Categories
Short Prose

A Withered Flower

She had not seen her for the past two years. Two years, such a long time. It passed like two centuries, in a jiff. Each minute burdened her soul and months passed unnoticed. The nights refused to pass and days kept sliding. Flowers withered and fell and withered. Dogs wailed and sighed and wailed. She had not seen her for the past two years. Two years and her anklets tinkled in the empty room. Hands waved in front of the white mirror, but it reflected only white walls, the walls which refused to scream. They were silent. Silent as a deserted house. She lived in a house, longing for a home. Two years and her arms ached to carry a beating heart.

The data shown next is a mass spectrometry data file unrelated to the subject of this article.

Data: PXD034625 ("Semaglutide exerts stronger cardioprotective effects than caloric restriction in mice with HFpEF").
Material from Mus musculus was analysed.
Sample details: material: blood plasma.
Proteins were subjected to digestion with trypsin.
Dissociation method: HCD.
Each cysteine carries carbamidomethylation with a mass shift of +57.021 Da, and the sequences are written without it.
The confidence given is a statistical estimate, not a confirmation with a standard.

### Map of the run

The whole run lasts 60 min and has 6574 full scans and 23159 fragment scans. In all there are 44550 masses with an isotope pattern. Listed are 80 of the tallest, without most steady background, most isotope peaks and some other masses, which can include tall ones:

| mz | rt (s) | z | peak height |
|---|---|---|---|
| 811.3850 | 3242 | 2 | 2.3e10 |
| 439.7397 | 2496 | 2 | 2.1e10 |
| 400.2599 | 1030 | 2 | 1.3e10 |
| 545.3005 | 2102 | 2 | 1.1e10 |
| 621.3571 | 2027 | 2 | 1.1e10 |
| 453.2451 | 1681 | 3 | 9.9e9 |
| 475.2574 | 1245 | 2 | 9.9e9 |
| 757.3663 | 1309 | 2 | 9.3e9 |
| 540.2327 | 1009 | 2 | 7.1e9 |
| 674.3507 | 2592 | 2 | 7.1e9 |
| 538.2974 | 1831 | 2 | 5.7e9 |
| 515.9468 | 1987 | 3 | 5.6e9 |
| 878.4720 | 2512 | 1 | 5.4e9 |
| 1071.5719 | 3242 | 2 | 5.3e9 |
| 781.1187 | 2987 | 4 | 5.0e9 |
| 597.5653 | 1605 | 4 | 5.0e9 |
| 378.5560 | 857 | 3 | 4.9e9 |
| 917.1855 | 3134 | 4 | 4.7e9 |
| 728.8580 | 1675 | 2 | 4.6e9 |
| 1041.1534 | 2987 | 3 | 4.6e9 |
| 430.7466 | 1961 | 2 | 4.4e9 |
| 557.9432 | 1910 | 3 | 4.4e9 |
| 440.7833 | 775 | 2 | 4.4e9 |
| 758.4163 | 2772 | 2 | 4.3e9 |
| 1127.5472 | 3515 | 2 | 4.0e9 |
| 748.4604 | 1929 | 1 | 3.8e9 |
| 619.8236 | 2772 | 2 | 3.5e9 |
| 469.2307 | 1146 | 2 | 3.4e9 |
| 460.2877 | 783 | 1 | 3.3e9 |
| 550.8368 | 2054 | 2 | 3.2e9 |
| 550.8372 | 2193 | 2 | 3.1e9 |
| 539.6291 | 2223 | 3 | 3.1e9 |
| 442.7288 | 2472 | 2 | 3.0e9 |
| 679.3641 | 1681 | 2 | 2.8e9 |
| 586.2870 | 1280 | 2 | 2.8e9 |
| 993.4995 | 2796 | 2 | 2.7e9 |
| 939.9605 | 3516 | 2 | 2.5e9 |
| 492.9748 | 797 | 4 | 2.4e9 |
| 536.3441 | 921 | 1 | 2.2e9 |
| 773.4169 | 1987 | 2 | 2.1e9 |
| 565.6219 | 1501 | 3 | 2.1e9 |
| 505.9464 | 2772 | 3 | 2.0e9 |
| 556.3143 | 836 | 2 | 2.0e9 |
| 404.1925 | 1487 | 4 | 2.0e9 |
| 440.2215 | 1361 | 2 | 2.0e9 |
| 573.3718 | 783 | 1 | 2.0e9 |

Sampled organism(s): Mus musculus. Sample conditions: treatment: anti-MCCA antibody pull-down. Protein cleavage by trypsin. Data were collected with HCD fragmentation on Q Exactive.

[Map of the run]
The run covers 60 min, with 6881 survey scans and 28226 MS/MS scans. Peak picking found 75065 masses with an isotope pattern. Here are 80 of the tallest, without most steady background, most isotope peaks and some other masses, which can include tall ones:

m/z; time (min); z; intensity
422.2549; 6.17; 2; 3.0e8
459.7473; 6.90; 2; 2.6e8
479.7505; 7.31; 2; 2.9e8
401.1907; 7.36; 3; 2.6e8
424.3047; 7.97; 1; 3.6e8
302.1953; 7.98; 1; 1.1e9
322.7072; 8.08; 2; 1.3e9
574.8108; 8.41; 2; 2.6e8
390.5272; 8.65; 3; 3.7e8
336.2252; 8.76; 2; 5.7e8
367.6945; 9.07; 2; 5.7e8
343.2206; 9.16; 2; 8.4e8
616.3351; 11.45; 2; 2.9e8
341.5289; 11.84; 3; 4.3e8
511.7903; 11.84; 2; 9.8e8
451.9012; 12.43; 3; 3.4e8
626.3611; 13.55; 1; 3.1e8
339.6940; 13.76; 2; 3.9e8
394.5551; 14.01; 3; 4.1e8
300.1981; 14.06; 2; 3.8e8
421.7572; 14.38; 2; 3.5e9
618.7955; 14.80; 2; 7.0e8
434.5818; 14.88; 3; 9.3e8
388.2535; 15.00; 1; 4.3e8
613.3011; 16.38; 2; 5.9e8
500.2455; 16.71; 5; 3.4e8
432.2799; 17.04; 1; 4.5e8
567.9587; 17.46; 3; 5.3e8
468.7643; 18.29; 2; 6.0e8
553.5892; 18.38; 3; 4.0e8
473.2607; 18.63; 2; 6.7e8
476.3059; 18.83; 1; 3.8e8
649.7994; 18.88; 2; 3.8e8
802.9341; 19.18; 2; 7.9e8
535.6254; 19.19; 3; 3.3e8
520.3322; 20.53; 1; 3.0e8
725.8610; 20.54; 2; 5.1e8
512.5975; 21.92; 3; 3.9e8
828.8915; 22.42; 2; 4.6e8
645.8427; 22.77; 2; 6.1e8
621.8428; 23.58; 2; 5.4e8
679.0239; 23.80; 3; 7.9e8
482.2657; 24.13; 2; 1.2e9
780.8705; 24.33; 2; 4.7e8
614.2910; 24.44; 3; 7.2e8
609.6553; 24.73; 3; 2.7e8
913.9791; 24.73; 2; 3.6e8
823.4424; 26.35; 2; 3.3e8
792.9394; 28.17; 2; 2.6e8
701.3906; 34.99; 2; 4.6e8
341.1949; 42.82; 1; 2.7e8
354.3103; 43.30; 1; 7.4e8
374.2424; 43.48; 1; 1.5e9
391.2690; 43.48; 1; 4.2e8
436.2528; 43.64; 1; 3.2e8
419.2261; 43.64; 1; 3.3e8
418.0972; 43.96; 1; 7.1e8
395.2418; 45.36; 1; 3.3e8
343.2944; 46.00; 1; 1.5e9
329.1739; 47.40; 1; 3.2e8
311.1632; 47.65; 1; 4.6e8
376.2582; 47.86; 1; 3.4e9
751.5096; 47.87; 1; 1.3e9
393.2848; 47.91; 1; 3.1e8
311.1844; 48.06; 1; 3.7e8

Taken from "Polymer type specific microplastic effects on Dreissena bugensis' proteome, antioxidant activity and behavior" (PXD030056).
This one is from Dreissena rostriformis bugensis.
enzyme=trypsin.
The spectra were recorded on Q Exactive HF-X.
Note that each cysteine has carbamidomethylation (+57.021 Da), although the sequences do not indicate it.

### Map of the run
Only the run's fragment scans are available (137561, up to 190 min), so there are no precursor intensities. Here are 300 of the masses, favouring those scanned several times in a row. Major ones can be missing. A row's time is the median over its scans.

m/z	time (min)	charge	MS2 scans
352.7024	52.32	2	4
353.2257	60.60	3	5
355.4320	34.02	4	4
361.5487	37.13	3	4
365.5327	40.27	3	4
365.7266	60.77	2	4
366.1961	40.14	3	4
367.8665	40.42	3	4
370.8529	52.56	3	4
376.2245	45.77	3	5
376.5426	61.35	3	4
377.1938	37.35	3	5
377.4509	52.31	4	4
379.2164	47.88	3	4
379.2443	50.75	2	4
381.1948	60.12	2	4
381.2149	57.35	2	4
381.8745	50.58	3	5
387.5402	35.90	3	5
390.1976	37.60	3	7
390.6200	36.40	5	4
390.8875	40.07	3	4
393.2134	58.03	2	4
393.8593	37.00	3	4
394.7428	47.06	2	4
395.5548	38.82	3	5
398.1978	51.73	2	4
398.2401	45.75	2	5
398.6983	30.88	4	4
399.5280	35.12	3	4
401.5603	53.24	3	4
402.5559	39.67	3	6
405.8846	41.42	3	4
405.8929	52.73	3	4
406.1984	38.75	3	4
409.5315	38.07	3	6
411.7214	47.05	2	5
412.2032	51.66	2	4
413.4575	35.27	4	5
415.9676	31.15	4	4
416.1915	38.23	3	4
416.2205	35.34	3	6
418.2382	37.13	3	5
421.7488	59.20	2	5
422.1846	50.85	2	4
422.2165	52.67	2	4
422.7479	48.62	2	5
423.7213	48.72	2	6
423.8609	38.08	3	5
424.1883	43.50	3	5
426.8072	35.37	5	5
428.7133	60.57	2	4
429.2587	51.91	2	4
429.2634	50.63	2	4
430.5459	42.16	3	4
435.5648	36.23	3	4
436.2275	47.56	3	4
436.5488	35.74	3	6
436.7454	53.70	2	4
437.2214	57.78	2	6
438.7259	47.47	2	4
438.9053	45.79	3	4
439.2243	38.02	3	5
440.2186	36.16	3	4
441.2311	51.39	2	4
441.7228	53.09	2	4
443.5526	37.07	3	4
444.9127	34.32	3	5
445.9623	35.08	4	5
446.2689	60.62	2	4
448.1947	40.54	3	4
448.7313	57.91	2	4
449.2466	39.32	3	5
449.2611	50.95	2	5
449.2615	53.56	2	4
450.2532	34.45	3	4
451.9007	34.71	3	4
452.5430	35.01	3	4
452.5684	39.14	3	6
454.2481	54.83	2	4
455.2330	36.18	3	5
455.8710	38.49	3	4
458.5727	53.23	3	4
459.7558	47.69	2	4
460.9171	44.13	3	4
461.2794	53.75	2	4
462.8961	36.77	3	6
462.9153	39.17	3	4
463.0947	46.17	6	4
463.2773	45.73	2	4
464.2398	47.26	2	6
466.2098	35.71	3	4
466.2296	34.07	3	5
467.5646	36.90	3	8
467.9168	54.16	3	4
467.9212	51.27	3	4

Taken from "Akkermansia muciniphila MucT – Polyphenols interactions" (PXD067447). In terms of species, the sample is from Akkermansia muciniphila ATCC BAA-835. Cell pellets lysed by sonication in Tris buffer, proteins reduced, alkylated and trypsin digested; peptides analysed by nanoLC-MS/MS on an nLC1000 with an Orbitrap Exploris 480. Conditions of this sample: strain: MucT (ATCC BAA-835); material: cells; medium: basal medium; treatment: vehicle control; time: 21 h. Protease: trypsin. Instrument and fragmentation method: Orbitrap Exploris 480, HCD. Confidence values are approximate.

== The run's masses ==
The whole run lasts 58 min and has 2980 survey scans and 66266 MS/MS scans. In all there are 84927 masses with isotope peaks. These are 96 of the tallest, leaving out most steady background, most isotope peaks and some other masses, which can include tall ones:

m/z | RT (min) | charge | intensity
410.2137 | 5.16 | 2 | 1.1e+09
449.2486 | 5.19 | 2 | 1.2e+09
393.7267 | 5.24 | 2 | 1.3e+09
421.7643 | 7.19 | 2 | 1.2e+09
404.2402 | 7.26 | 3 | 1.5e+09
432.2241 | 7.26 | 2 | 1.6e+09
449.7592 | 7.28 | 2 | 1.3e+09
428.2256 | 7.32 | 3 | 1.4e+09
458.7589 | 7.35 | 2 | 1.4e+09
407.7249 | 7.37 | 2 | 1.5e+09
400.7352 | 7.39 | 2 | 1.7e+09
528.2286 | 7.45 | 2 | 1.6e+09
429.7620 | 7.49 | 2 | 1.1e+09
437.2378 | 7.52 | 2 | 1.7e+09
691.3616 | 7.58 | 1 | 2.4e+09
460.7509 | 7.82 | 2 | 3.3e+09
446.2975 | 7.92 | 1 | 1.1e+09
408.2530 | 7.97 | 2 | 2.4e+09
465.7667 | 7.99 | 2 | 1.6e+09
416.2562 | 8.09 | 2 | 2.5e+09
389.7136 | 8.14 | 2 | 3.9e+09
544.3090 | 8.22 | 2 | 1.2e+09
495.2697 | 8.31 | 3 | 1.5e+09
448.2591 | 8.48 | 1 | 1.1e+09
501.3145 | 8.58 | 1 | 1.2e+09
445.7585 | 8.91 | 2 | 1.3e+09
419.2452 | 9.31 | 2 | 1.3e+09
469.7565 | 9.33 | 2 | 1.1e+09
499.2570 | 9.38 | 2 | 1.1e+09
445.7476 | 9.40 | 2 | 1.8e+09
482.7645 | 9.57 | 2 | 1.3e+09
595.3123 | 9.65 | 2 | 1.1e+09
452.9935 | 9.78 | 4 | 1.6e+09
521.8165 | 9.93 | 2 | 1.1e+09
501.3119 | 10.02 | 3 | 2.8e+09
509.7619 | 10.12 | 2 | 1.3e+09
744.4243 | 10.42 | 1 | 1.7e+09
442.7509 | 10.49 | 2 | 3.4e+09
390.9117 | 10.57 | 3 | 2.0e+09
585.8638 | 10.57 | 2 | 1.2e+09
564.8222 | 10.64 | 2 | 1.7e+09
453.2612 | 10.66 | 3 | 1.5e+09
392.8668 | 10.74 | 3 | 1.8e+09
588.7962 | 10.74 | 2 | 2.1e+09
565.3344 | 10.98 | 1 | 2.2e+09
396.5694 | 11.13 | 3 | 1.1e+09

The milk she had kept for boiling, over the gas-stove, rises and rises and flows down all over. The smell reaches her through the passage. It makes her feel nauseated. She had never liked this smell. Was it because of this disgust of boiled milk’s smell that her breasts are dry? But she loved to drink milk. Her daughter would have loved it too. Why was she snatched away from her? She was not dead. She herself had felt her little heart, rising and falling with each breath. Yes, she was not dead. But they, they never listened to her. They told her that her flower was withered and they buried it under the ground. She stood up, untied the anklets from her feet and threw them negligently over the table, where they  failed to land. Lost in another world, she blindly moved towards the kitchen, through the hall. It was empty, like the rest of the house, but she moved with such an effort as if she was making her way through loads of stuff. The more she tried to remove them from her way, the more they blocked her passage.